For human rights to prosper, a person must first achieve dignity. Derived from an Aristotelian philosophy, the Capability Approach articulated by an Indian philosopher Amartya Sen expressed the simple idea that for humans to achieve the essential value embedded in dignity, there is a need of capabilities that are required to be met. Further adding that any concept, idea, notion, and act that aids in the necessity of ensuring such capabilities are met, than those are in definition referred to as rights. The American philosopher Martha Nussbaum further refined this approach; she developed the theory in a justice framework with the motivation of human dignity behind it.

Nussbaum is credited for establishing a list of 10 human capabilities known as The Central Human Capabilities, which define the requirements for human dignity. For example, the fourth capability she lists is “Senses, Imagination, and Thought. Being able to use the senses, to imagine, think, and reason – and to do these things in a ”truly human” way, a way informed and cultivated by an adequate education, including, but by no means limited to, literacy and basic mathematical and scientific training. Being able to use imagination and thought in connection with experiencing and producing works and events of one’s own choice, religious, literary, musical, and so forth. Being able to use one’s mind in ways protected by guarantees of freedom of expression with respect to both political and artistic speech, and freedom of religious exercise. Being able to have pleasurable experiences and to avoid non-beneficial pain”. The claim that she puts forth is that these capabilities act as principles for specifying the minimum obligations that the global institutions need to abide by when sanctioning a value to humans.

The capabilities that she lists give value to humans, they define elaborately the worth of human beings in return upholding ones dignity. She goes even further to explain that lacking in these capabilities does not connote that, that person has no dignity because there are external circumstances and the freedom of choice that alter these capabilities. With the dignity of human beings recognized, this approach evolves into becoming a right for humans.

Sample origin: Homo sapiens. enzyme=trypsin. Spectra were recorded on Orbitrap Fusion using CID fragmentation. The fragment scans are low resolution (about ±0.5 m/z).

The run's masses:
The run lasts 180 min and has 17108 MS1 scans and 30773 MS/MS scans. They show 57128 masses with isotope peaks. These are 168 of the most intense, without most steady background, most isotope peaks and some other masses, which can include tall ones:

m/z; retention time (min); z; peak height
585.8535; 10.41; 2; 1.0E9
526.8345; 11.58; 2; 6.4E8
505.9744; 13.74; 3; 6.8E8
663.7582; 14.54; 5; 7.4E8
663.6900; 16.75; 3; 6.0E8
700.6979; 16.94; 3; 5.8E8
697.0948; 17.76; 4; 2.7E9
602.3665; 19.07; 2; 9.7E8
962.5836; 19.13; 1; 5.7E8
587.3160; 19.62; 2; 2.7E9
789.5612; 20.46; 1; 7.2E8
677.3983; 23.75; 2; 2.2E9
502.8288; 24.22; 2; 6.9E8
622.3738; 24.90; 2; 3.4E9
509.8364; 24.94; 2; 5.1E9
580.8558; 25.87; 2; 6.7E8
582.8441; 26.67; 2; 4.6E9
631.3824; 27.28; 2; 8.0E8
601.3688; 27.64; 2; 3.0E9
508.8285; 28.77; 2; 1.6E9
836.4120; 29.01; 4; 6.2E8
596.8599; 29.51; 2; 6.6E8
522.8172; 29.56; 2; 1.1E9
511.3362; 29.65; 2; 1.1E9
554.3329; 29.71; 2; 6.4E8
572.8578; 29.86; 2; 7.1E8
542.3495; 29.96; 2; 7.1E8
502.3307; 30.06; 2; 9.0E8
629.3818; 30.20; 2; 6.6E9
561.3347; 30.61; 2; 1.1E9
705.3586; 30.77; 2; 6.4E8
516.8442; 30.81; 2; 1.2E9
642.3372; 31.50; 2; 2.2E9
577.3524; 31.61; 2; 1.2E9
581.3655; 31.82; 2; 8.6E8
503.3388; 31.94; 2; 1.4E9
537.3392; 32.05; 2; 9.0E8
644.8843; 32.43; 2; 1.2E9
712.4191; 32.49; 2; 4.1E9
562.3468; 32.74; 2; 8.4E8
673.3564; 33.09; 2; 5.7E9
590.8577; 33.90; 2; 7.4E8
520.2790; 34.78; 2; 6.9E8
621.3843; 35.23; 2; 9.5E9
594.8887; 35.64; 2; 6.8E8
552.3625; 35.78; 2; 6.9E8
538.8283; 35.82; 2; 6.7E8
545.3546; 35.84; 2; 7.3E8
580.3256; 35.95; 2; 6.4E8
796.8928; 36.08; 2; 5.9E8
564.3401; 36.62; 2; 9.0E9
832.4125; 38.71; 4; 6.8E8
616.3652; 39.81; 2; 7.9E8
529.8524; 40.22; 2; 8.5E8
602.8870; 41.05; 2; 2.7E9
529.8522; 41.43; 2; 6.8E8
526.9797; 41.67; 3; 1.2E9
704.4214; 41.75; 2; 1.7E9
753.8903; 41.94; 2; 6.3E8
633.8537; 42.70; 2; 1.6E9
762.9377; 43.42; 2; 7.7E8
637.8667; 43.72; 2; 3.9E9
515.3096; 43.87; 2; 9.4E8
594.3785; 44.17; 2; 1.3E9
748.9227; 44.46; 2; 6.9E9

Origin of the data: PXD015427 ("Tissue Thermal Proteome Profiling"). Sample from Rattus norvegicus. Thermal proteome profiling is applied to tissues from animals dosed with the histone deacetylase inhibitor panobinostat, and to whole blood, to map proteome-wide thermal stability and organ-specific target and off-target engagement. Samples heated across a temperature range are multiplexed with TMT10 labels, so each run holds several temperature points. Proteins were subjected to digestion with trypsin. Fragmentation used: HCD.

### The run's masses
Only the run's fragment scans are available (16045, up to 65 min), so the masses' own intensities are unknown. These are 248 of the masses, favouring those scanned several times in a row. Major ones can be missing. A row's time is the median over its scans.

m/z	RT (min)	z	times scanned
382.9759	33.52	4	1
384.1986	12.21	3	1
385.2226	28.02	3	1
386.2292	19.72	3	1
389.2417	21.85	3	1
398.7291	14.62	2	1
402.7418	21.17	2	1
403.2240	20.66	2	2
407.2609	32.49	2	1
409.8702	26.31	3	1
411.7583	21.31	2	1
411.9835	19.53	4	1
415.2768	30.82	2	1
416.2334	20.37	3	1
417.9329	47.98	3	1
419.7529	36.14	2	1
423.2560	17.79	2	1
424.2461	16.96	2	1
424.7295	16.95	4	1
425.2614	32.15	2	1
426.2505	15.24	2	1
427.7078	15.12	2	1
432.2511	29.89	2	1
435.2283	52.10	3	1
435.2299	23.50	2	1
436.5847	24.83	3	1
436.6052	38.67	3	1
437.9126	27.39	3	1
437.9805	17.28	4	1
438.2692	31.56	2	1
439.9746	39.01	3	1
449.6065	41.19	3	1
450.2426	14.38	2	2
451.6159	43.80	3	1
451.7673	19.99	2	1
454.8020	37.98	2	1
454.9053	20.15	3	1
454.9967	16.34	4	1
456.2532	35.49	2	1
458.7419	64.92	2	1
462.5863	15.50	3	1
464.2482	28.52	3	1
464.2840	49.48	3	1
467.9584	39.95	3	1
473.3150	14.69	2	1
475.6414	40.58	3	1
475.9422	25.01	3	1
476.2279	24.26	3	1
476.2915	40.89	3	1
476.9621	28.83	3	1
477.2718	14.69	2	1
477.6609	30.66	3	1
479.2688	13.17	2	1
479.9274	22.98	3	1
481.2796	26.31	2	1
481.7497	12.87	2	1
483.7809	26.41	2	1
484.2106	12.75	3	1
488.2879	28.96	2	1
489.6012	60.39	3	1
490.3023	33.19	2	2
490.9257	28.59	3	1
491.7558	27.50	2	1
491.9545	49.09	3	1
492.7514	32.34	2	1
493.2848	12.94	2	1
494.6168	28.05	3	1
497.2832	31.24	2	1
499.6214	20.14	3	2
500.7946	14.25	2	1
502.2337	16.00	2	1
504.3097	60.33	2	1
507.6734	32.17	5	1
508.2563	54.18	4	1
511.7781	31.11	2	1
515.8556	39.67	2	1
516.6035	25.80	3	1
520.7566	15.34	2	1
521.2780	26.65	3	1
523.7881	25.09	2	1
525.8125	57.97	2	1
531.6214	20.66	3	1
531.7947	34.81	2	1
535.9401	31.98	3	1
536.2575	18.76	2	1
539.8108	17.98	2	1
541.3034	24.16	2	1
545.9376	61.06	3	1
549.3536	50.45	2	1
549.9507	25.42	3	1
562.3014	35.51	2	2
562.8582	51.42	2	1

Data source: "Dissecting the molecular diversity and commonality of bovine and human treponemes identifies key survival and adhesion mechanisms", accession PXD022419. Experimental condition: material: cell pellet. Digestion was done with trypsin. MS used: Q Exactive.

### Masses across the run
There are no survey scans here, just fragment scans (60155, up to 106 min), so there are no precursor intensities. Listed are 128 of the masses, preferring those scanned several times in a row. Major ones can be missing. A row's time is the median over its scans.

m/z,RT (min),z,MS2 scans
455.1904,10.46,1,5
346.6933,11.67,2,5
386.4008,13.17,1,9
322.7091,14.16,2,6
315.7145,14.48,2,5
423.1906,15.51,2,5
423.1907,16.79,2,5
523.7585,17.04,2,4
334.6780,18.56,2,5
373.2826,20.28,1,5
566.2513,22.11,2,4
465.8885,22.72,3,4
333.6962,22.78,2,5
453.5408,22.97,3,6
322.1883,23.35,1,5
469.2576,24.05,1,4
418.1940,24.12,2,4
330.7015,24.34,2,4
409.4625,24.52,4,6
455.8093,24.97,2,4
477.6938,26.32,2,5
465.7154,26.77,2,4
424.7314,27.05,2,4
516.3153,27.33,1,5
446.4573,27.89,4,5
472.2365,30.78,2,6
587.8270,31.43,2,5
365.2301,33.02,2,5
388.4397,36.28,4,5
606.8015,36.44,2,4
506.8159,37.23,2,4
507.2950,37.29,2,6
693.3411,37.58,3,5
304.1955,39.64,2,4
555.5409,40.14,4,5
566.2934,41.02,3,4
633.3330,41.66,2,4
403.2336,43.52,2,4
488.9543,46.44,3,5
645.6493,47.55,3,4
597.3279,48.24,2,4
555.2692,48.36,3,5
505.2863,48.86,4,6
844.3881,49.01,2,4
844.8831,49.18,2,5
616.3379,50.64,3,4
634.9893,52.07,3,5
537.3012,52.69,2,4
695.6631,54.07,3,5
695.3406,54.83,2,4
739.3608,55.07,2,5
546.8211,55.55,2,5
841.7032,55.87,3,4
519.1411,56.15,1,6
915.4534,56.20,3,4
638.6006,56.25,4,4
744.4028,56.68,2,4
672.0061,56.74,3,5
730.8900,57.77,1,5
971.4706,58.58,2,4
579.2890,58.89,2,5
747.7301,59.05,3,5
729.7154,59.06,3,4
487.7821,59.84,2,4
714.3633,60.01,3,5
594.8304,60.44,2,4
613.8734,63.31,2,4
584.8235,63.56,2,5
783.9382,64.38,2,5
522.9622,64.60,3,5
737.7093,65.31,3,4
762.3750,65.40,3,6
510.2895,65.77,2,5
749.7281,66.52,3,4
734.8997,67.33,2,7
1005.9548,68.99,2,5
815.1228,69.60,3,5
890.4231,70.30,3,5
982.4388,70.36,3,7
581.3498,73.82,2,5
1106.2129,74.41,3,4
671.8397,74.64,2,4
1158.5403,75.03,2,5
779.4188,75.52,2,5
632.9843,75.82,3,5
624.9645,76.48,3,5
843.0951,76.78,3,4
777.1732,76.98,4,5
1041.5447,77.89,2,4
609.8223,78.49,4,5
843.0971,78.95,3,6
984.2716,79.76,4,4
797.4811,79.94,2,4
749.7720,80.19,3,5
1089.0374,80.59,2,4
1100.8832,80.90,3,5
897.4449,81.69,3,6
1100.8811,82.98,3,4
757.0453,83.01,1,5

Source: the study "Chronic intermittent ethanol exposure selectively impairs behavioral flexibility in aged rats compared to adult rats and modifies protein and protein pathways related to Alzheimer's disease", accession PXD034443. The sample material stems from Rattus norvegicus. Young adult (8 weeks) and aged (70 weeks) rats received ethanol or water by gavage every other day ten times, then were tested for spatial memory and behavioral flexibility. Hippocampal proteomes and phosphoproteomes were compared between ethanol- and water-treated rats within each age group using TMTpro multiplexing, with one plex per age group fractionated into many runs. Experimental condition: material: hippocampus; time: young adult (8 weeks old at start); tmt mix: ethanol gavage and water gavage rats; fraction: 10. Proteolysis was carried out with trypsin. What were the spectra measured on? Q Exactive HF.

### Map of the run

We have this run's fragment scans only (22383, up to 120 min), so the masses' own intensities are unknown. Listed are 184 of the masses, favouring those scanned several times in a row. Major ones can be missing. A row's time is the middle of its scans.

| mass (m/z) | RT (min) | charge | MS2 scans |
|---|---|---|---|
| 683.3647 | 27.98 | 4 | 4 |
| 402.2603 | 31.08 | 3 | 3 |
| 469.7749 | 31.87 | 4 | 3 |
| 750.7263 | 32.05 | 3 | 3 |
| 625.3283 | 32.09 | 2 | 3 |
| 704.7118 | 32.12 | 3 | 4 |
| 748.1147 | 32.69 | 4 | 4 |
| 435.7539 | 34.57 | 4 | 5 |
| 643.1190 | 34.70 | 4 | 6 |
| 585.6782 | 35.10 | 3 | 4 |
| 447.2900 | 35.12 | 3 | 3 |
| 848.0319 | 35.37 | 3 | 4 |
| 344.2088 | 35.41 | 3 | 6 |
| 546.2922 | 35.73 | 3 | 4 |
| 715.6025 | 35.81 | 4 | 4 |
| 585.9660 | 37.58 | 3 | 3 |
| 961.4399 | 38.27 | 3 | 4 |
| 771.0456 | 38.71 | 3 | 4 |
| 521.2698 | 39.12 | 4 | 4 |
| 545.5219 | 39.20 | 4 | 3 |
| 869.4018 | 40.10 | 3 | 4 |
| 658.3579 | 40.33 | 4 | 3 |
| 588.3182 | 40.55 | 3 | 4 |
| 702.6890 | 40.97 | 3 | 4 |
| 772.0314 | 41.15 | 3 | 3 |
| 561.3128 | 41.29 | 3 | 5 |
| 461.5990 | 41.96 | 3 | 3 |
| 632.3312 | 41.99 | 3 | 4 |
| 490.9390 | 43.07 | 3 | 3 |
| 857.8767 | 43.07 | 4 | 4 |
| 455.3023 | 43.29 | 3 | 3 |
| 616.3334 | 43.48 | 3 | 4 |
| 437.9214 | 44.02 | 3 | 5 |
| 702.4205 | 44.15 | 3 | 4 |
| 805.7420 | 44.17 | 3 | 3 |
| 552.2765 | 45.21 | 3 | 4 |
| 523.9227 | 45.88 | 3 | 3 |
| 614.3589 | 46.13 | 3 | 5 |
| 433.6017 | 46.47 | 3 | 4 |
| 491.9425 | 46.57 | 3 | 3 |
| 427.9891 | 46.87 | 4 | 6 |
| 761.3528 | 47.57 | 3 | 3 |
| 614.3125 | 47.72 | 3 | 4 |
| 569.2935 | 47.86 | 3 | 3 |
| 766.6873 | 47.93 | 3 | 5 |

The acts that guarantee these capabilities than in return become rights. For example, one way the dignity of a person is measured is through there capability of being able to use their mind freely, this allows one to come up with a worth for oneself. The ability of free expression is than given high value in that context; therefore it should be protected, which is done by making free expression a human right because of its natural nature. Thus, the subjective nature of dignity translates into universally empirical right. The capability approach enhances the notion of human dignity contributing to human rights theory. The mere idea presented here, that human dignity contributes to human rights theory evidently exhibited through the capability approach ties into the impression claims by, Dr. Kebadu Mekonnen Gebremariam in his work, “Human Dignity and Moral Rights”.

His work discusses about human dignity to a point where it proves the essential aspect of human dignity to human rights. Gebremariam mentions that “some conceptions of human dignity have emphatically claimed that dignity is a status that comprises a given set of rights; regarded as a status, human dignity also provides the rationale for how the various rights, duties, and so on hang together, i.e., the underlying coherence of the package”. Dr. Gebremariam successfully attempts to claim that human dignity provides a foundation to some the human rights, delivering a notion that dignity exists within the rights. The idea draws from Jeremy Waldron’s ‘Is Dignity the Foundation of Human Rights?’ in which Waldron presents “four possible accounts of what it might mean to say that one concept, ?, is a foundation of another concept, ?”. He lists that human dignity contributes to human rights such that; human rights is consequential of human dignity through a historical and genealogical basis; dignity provides a validation source for human rights claims; through empirical premises or logical agreement one is capable of deriving human rights from human dignity; and lastly the concept of understanding human rights is embedded within the foundations of human dignity.

Waldron places emphasizes on the third account for the contribution of human dignity to human rights. The third account as Waldron claims highlights logical derivation being the core for the relation between the two. He expresses that “analytic unpacking of propositions about human rights claims and then augment it with an empirical premise (possibly about the kind of conditions necessary for human beings to lead a truly dignified life)” will reveal the connection of human rights as derived from human dignity. The idea is that there are three levels of universal rights, which are namely, autonomy, liberty and welfare rights. For example, the value of autonomy arises from the “ability to determine for oneself what it means to have a worthwhile life and actually lead one’s life accordingly”, therefore, providing the sense of dignity to that individual.